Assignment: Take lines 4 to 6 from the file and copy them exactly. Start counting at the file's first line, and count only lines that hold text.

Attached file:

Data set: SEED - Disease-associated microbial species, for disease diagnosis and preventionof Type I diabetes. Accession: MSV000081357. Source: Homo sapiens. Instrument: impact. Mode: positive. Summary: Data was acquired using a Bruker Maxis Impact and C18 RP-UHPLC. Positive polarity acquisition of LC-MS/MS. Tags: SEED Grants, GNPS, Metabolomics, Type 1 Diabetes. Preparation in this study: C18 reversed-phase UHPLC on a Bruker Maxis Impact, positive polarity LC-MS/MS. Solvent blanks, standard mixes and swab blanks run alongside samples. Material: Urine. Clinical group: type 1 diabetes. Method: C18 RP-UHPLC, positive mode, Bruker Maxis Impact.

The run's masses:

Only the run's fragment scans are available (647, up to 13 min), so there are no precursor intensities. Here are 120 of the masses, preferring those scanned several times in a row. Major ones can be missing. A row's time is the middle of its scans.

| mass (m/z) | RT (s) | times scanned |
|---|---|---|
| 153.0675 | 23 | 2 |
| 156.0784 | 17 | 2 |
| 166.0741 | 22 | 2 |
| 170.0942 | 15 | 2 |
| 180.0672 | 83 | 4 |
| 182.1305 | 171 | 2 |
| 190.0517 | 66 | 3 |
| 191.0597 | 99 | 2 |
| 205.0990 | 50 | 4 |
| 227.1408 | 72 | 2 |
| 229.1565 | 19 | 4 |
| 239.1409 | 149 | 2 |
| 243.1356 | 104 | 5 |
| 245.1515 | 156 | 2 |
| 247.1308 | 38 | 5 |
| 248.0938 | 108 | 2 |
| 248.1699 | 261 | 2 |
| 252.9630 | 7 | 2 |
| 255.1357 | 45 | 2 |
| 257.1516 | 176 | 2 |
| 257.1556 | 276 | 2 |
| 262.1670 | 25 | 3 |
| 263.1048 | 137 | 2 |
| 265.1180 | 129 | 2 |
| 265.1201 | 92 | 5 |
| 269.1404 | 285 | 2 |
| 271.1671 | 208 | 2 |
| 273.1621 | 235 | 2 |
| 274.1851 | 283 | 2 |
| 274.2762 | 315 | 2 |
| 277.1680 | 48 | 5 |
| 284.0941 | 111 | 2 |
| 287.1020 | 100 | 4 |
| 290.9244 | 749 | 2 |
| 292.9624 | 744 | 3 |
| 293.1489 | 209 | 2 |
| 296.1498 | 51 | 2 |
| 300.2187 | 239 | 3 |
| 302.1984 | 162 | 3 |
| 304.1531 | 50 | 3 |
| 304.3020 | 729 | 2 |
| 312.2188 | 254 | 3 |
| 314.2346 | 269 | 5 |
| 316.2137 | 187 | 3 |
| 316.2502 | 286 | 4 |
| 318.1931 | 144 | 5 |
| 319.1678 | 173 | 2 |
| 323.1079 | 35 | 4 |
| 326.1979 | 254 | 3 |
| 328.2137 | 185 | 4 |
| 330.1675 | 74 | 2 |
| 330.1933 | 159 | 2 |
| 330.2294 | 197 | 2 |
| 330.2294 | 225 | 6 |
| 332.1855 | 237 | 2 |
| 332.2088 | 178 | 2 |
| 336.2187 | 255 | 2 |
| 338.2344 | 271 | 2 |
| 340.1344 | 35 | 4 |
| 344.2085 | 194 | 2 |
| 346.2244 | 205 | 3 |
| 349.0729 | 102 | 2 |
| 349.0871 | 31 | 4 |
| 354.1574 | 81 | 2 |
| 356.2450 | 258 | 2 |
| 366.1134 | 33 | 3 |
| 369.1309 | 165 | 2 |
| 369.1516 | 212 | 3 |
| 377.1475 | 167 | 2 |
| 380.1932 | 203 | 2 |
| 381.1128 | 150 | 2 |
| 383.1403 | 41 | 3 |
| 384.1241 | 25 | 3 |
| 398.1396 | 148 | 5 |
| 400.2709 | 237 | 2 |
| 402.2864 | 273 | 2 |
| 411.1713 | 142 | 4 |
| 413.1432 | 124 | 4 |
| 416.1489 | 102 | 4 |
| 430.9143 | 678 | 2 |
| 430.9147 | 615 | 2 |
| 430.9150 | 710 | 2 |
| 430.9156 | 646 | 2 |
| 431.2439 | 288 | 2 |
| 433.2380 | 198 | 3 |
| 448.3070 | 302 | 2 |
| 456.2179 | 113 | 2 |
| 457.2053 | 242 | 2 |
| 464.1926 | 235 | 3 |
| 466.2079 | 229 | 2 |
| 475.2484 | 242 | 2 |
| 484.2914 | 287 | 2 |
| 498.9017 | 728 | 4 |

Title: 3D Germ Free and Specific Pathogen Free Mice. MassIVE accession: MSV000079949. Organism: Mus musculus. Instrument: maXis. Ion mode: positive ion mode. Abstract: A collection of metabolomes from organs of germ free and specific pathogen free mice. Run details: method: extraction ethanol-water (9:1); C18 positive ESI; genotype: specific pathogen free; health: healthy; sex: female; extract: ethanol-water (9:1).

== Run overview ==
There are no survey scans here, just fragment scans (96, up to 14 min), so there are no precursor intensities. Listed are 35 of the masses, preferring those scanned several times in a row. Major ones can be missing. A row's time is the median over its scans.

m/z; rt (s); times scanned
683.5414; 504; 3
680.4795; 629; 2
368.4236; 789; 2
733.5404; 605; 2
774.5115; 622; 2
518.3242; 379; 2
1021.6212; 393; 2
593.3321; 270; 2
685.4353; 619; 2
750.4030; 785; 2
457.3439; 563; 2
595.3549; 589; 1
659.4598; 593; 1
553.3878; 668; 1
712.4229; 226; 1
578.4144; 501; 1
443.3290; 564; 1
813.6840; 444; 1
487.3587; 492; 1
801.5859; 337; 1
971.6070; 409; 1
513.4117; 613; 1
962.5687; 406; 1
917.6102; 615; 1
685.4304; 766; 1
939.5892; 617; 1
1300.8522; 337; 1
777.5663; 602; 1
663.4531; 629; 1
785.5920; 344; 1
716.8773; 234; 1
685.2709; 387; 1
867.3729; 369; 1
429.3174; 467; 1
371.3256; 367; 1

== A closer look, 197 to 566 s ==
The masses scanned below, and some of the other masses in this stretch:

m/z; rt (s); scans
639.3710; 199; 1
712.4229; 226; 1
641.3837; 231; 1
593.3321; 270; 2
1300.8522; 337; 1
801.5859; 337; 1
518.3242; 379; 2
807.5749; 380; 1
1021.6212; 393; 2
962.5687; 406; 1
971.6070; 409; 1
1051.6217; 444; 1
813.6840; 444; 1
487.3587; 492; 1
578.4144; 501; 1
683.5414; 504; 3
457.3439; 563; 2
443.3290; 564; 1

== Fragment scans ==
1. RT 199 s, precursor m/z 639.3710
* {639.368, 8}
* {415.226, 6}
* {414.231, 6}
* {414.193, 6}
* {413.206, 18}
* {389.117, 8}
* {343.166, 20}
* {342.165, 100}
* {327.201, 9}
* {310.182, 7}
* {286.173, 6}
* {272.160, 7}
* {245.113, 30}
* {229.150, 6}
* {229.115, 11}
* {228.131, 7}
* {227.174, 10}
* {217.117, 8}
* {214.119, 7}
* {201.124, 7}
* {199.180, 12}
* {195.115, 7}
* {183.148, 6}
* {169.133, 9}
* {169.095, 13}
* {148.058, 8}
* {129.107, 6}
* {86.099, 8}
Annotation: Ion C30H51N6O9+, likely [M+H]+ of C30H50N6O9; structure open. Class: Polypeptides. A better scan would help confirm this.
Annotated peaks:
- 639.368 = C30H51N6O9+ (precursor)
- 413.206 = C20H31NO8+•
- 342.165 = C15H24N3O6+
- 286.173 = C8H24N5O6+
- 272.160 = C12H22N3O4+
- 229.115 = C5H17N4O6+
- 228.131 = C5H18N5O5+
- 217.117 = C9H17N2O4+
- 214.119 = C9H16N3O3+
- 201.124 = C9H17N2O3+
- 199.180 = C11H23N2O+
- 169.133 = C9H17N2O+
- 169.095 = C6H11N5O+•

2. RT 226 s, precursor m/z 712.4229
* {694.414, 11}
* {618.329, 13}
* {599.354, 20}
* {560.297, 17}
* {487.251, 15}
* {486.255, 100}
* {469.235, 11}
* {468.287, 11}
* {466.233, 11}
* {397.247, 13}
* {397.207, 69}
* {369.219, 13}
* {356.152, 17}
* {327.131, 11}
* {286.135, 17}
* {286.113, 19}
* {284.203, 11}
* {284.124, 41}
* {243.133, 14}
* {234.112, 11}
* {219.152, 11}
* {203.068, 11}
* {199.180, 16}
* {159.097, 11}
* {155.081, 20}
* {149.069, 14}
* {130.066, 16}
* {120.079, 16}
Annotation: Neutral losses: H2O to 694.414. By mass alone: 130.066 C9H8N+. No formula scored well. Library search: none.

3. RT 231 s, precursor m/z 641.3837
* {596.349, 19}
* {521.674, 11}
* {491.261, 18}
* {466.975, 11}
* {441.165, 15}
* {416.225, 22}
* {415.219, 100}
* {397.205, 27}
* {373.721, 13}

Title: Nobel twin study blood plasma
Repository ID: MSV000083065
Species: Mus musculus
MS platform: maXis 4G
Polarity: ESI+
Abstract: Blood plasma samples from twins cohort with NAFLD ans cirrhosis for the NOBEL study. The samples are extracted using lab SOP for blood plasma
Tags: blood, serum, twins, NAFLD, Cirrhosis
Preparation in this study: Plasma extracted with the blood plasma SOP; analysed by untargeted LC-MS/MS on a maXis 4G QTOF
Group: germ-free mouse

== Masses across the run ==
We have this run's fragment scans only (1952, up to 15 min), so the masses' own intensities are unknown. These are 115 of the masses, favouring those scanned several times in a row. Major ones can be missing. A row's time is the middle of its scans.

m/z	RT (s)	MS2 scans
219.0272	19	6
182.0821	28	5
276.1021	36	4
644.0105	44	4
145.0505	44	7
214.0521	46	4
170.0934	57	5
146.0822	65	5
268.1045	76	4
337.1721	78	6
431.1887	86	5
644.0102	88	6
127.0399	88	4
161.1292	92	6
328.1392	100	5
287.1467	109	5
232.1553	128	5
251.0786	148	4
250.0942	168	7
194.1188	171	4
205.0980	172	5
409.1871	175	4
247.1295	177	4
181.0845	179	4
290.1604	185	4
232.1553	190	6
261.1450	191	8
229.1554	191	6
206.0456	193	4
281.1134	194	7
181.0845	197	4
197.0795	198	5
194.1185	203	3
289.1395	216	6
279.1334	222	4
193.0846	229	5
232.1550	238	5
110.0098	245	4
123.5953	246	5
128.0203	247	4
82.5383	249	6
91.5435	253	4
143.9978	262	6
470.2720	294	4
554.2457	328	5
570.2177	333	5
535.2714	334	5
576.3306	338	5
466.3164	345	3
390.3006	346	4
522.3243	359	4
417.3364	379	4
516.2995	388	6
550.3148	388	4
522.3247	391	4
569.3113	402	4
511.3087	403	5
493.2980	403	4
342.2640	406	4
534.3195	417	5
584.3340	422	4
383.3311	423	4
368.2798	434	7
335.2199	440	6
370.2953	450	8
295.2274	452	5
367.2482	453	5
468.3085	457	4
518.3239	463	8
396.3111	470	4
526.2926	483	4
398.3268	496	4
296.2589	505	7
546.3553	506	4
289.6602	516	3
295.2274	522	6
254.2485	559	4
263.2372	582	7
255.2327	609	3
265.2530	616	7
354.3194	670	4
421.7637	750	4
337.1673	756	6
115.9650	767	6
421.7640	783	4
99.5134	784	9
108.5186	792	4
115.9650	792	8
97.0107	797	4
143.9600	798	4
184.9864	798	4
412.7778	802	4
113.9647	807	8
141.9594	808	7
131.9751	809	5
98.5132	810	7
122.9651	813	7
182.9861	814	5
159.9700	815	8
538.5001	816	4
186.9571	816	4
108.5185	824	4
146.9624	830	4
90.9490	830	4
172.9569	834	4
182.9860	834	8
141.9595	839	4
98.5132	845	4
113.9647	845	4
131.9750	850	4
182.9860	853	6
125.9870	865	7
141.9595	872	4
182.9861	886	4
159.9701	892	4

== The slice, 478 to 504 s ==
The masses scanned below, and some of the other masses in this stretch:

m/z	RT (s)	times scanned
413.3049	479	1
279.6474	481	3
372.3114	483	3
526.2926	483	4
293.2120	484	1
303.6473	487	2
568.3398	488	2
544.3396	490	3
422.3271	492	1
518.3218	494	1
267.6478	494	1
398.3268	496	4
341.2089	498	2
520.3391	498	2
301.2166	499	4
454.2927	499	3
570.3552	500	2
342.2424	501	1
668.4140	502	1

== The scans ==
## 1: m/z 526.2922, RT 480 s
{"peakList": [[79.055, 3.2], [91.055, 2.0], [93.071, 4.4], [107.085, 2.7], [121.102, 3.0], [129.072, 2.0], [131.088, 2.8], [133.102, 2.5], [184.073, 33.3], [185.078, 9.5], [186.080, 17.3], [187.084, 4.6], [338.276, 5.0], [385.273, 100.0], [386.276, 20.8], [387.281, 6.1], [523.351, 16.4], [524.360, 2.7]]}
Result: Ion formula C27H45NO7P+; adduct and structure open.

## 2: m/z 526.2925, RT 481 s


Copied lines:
| mass (m/z) | RT (s) | times scanned |
|---|---|---|
| 153.0675 | 23 | 2 |